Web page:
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Liquid diets - the slim farce

Liquid diet
Time and time again I assess client’s diet plans and see that they’re on some kind of meal replacement plan. It will include low calorie shakes and perhaps one meal per day (if that). So when I learn they’ve had some rapid weight loss, but now seek a plan to progress due to stalling and feeling weak it is not at all surprising. In this blog I will explain why this is. From caveman times, the human body has been brought up on foods that roam the land, swim in the sea and grow from the earth. Most of our digestive system deals with this very well, taking up sufficient nutrients from quality food sources. Yes, we now live in a world full of convenience – and people often want that quick fix – but if this quick fix causes you to take a big step backwards, is it really worth it? When an individual goes from eating solid foods to drinking two shakes per day (usually containing around 200 calories), and just one solid food meal per day – what effect does this have on your body? The rapid weight loss is usually a drop of water, which you may have been holding from eating sugar in your diet regularly. Secondly, and the more likely cause, is a loss of glycogen (stored energy from carbohydrates) from your muscle cells and liver. This will leave your muscles feeling pretty empty after a couple of weeks – much sooner if your exercising at the same time. The larger built you are, the more glycogen you can carry in your muscles, but this can contribute to considerable weight. I often see people do these kind of diets for 5-6 weeks, lose about 8-10lbs and, due to feeling like rubbish, they have a short break and revert back to normal foods. It is at this point that all the weight goes back on (if not more). The individual is left disappointed, confused and nowhere near their desired goal. As soon as you revert back to some normal food sources your body will want to store that glycogen back into the muscles as quickly as possible – your system will be in a state of stress, as a result of consuming such low calories. This kind of diet approach has such negative effects on our hormones, which could see an increase in cortisol levels (a stress hormone that’ll break down tissue in the body including muscle tissue). Starving yourself of quality calories and enduring a severe calorie deficit can lower your leptin hormone levels, which can stall your fat loss instantly. If it was possible to shock your body with a low calorie diet and wake up ripped in two weeks, it’s safe to assume that everyone would have done it by now. This type of diet approach will negatively affect your performance too – most glucose in the blood is utilised by the brain, so your concentration levels could suffer as a result. If you place exercise into the mix with a diet like this, fully expect your body to go into shock. Recovery will be poor, muscular endurance will suffer and cardio workouts will push you further into a calorie deficit – resulting in stress levels rising and fat loss to stall. A lot of people still fall for these kind of diets, because they step on to the scales after a week or so and see a reduction in weight. “Great success!” you may think, but what have you actually lost? I would suggest water and glycogen weight, and not much body fat at all.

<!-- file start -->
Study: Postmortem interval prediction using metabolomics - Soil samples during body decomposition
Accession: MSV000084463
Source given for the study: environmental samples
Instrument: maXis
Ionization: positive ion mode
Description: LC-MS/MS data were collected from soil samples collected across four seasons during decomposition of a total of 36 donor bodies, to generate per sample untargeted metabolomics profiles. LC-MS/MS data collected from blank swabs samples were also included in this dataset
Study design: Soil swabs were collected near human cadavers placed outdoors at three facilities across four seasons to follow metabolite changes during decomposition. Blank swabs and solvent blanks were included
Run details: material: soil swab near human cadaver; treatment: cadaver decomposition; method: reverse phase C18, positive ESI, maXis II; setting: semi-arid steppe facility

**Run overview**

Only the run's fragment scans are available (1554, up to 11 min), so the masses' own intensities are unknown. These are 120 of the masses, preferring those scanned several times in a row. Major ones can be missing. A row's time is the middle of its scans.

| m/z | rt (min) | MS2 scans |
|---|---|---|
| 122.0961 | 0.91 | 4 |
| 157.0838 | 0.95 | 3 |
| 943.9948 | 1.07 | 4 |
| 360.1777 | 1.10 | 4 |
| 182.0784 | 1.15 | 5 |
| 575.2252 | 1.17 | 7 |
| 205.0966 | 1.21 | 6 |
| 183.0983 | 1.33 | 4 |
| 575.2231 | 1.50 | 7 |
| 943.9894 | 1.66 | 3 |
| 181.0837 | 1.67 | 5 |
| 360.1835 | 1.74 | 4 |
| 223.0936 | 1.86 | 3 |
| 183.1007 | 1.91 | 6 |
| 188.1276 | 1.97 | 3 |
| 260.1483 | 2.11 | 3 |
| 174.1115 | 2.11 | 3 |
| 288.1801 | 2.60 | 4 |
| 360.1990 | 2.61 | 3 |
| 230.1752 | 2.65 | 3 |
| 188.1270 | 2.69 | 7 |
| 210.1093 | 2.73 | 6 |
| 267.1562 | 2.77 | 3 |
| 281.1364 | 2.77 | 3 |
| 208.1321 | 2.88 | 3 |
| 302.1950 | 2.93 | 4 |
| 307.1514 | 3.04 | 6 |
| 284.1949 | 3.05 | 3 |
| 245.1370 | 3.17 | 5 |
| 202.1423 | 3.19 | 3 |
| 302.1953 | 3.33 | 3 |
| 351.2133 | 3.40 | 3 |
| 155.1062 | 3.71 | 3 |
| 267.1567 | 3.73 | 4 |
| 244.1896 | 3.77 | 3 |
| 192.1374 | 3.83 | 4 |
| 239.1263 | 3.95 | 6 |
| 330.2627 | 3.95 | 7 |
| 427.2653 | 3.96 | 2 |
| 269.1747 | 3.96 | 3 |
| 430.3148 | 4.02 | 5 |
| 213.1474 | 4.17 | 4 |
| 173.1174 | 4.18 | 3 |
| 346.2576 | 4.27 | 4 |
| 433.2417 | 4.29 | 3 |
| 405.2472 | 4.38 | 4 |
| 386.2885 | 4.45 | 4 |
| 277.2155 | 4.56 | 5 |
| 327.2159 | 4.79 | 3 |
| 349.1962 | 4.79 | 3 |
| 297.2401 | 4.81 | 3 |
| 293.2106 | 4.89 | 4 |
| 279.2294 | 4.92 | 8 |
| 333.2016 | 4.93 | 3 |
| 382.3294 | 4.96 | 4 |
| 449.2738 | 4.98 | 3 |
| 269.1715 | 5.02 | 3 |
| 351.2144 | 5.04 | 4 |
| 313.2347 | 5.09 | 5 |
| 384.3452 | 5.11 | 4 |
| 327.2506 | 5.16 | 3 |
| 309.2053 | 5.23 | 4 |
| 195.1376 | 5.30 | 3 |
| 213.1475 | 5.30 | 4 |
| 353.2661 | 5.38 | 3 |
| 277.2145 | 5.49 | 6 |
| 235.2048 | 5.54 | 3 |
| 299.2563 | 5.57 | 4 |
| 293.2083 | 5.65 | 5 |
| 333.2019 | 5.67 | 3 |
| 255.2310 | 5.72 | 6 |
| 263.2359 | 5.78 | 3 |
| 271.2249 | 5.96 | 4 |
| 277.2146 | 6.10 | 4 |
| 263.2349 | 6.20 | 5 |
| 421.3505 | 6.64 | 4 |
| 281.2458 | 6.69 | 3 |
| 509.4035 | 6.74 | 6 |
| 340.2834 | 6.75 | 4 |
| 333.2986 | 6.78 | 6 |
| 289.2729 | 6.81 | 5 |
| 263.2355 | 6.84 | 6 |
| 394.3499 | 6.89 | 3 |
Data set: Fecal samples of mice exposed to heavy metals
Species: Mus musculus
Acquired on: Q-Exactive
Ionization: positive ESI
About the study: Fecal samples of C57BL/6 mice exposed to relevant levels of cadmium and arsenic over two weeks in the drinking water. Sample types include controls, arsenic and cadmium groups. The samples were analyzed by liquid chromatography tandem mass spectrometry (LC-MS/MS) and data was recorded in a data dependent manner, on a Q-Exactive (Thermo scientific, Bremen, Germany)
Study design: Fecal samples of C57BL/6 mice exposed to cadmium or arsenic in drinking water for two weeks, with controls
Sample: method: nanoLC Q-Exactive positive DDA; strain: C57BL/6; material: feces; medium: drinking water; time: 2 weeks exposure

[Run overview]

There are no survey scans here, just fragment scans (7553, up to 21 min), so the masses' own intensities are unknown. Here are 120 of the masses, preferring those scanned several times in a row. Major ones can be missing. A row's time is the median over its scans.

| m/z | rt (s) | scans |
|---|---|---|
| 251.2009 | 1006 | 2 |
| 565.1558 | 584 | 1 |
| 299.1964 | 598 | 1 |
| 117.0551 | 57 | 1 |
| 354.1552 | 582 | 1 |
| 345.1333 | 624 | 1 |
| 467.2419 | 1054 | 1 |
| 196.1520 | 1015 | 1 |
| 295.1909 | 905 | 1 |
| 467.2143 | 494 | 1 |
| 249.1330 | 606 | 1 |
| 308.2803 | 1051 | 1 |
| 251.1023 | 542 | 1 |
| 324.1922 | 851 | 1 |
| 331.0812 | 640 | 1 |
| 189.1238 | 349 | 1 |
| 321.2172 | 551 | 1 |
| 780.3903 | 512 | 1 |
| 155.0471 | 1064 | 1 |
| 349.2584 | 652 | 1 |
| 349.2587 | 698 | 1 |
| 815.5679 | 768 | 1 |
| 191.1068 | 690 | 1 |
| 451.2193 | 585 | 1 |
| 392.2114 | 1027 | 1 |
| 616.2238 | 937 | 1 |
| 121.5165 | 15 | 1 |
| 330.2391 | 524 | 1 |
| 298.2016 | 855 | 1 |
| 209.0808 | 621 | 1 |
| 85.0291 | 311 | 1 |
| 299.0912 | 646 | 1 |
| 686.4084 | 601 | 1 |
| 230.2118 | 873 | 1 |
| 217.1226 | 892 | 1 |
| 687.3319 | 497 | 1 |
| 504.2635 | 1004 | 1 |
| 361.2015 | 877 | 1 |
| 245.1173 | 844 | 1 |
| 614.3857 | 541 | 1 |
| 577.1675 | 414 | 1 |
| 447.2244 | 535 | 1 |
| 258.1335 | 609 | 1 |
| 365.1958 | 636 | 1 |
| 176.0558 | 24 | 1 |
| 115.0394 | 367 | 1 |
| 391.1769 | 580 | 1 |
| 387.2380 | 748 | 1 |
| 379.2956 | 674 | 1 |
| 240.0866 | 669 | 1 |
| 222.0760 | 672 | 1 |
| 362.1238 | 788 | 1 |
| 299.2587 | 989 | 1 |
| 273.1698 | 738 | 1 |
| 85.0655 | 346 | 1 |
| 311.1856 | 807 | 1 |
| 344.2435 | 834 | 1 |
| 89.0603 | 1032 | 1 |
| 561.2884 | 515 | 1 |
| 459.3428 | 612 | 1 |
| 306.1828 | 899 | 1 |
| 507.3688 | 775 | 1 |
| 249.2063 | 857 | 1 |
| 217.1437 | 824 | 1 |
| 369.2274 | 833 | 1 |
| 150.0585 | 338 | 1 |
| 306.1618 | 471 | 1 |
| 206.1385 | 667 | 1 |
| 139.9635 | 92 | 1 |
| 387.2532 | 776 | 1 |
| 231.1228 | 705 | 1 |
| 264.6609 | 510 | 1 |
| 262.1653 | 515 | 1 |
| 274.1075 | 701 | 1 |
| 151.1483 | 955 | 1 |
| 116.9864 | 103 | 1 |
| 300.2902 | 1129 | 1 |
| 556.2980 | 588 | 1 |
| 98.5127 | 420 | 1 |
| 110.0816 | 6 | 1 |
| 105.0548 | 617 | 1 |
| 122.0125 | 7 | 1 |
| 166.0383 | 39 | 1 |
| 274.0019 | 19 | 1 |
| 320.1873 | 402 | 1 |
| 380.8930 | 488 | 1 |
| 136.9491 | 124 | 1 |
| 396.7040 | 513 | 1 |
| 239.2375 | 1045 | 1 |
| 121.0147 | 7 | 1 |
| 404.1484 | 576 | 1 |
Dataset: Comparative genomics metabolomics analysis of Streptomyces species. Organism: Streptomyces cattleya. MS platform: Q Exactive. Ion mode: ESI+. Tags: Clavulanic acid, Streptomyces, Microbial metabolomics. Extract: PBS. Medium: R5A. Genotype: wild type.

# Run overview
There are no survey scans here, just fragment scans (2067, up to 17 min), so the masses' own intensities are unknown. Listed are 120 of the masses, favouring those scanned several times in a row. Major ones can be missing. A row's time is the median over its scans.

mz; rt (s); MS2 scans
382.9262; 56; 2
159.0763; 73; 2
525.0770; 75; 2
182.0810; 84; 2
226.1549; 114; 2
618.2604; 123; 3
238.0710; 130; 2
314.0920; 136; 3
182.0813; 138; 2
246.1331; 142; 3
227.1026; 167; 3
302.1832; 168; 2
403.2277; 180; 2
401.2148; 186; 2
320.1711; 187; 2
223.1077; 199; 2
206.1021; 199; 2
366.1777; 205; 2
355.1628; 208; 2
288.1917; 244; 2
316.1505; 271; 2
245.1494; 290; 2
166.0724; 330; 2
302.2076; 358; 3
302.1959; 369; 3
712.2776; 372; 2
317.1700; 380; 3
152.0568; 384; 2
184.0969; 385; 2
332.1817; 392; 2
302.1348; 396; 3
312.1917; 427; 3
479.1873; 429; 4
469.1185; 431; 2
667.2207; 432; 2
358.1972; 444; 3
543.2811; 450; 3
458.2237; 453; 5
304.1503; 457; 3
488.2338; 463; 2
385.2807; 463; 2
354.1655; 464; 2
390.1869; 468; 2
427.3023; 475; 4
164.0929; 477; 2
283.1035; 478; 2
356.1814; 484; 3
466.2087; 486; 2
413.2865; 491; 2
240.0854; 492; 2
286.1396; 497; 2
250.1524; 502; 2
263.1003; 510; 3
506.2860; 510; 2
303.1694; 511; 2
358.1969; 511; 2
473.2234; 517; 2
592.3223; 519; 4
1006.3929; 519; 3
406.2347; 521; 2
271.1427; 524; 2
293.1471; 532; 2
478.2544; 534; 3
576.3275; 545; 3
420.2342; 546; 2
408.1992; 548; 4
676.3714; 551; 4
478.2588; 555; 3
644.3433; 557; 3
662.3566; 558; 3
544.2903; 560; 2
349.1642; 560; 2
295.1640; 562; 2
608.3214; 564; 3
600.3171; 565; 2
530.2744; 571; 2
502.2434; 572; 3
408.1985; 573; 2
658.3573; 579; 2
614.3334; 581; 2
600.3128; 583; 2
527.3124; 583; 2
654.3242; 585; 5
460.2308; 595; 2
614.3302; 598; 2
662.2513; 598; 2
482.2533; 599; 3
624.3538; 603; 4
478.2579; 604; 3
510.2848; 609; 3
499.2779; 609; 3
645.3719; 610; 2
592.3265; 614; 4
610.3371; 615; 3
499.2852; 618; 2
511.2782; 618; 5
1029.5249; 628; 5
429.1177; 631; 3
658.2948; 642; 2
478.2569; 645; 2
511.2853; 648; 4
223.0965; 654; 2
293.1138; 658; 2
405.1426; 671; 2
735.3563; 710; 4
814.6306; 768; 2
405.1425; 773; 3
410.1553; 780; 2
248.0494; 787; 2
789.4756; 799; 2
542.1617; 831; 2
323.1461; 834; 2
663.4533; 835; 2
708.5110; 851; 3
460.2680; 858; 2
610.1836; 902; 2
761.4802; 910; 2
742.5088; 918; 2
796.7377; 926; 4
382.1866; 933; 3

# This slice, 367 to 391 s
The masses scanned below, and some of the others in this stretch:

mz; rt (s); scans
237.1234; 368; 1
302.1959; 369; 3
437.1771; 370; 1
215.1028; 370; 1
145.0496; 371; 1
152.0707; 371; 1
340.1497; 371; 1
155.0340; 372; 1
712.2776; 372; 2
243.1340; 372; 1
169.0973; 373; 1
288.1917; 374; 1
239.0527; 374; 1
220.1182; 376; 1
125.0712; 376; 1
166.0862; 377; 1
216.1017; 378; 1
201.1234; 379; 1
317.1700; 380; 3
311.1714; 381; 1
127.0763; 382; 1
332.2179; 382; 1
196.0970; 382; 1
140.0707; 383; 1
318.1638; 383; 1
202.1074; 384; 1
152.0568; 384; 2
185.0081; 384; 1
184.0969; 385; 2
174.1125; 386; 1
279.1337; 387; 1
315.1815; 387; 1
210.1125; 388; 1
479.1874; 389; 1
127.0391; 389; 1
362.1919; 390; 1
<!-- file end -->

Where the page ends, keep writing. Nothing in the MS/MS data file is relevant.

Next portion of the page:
So, how do you achieve your desired goal?

It’s no secret, but all you need to do is incorporate a little patience and a sensible training and nutrition approach to achieve long term, healthy results that are sustainable. Depending on your activity level, work out your metabolic rate (use an online calculator as guide) and how many calories you are consuming through a balanced diet. Ensure your calories burned per day are more than you are consuming through diet, making sure you’re in a deficit of about 300 calories per day. After one week take your measurements, weigh in and look at yourself in the mirror. Then, week by week, amend your calories up or down in conjunction with your activity levels, to progress your fat loss goals gradually. It really is as simple as that. The human body does not react well to severe changes, as it ends up trying to protect itself or over compensate in various ways, which usually ends up going against what you are trying to achieve. Another key point is that our digestive systems aren’t geared up to function around solely liquid nutrients. If over time you maintain this approach when you revert back to solid foods – or have a cheat meal, for example – your stomach would have probably shrunk. By suddenly increasing your solid foods, this may cause some discomfort. In summary, I advise thinking of the bigger picture. A quick fix is no good when it comes to achieving decent sustainable results. If you look after your body it won’t be in such a state of shock, and may provide you with the real results you really wanted in the first place.

Author - Ben Rowe | Team Benbo Body Coaching | teambenbo.co.uk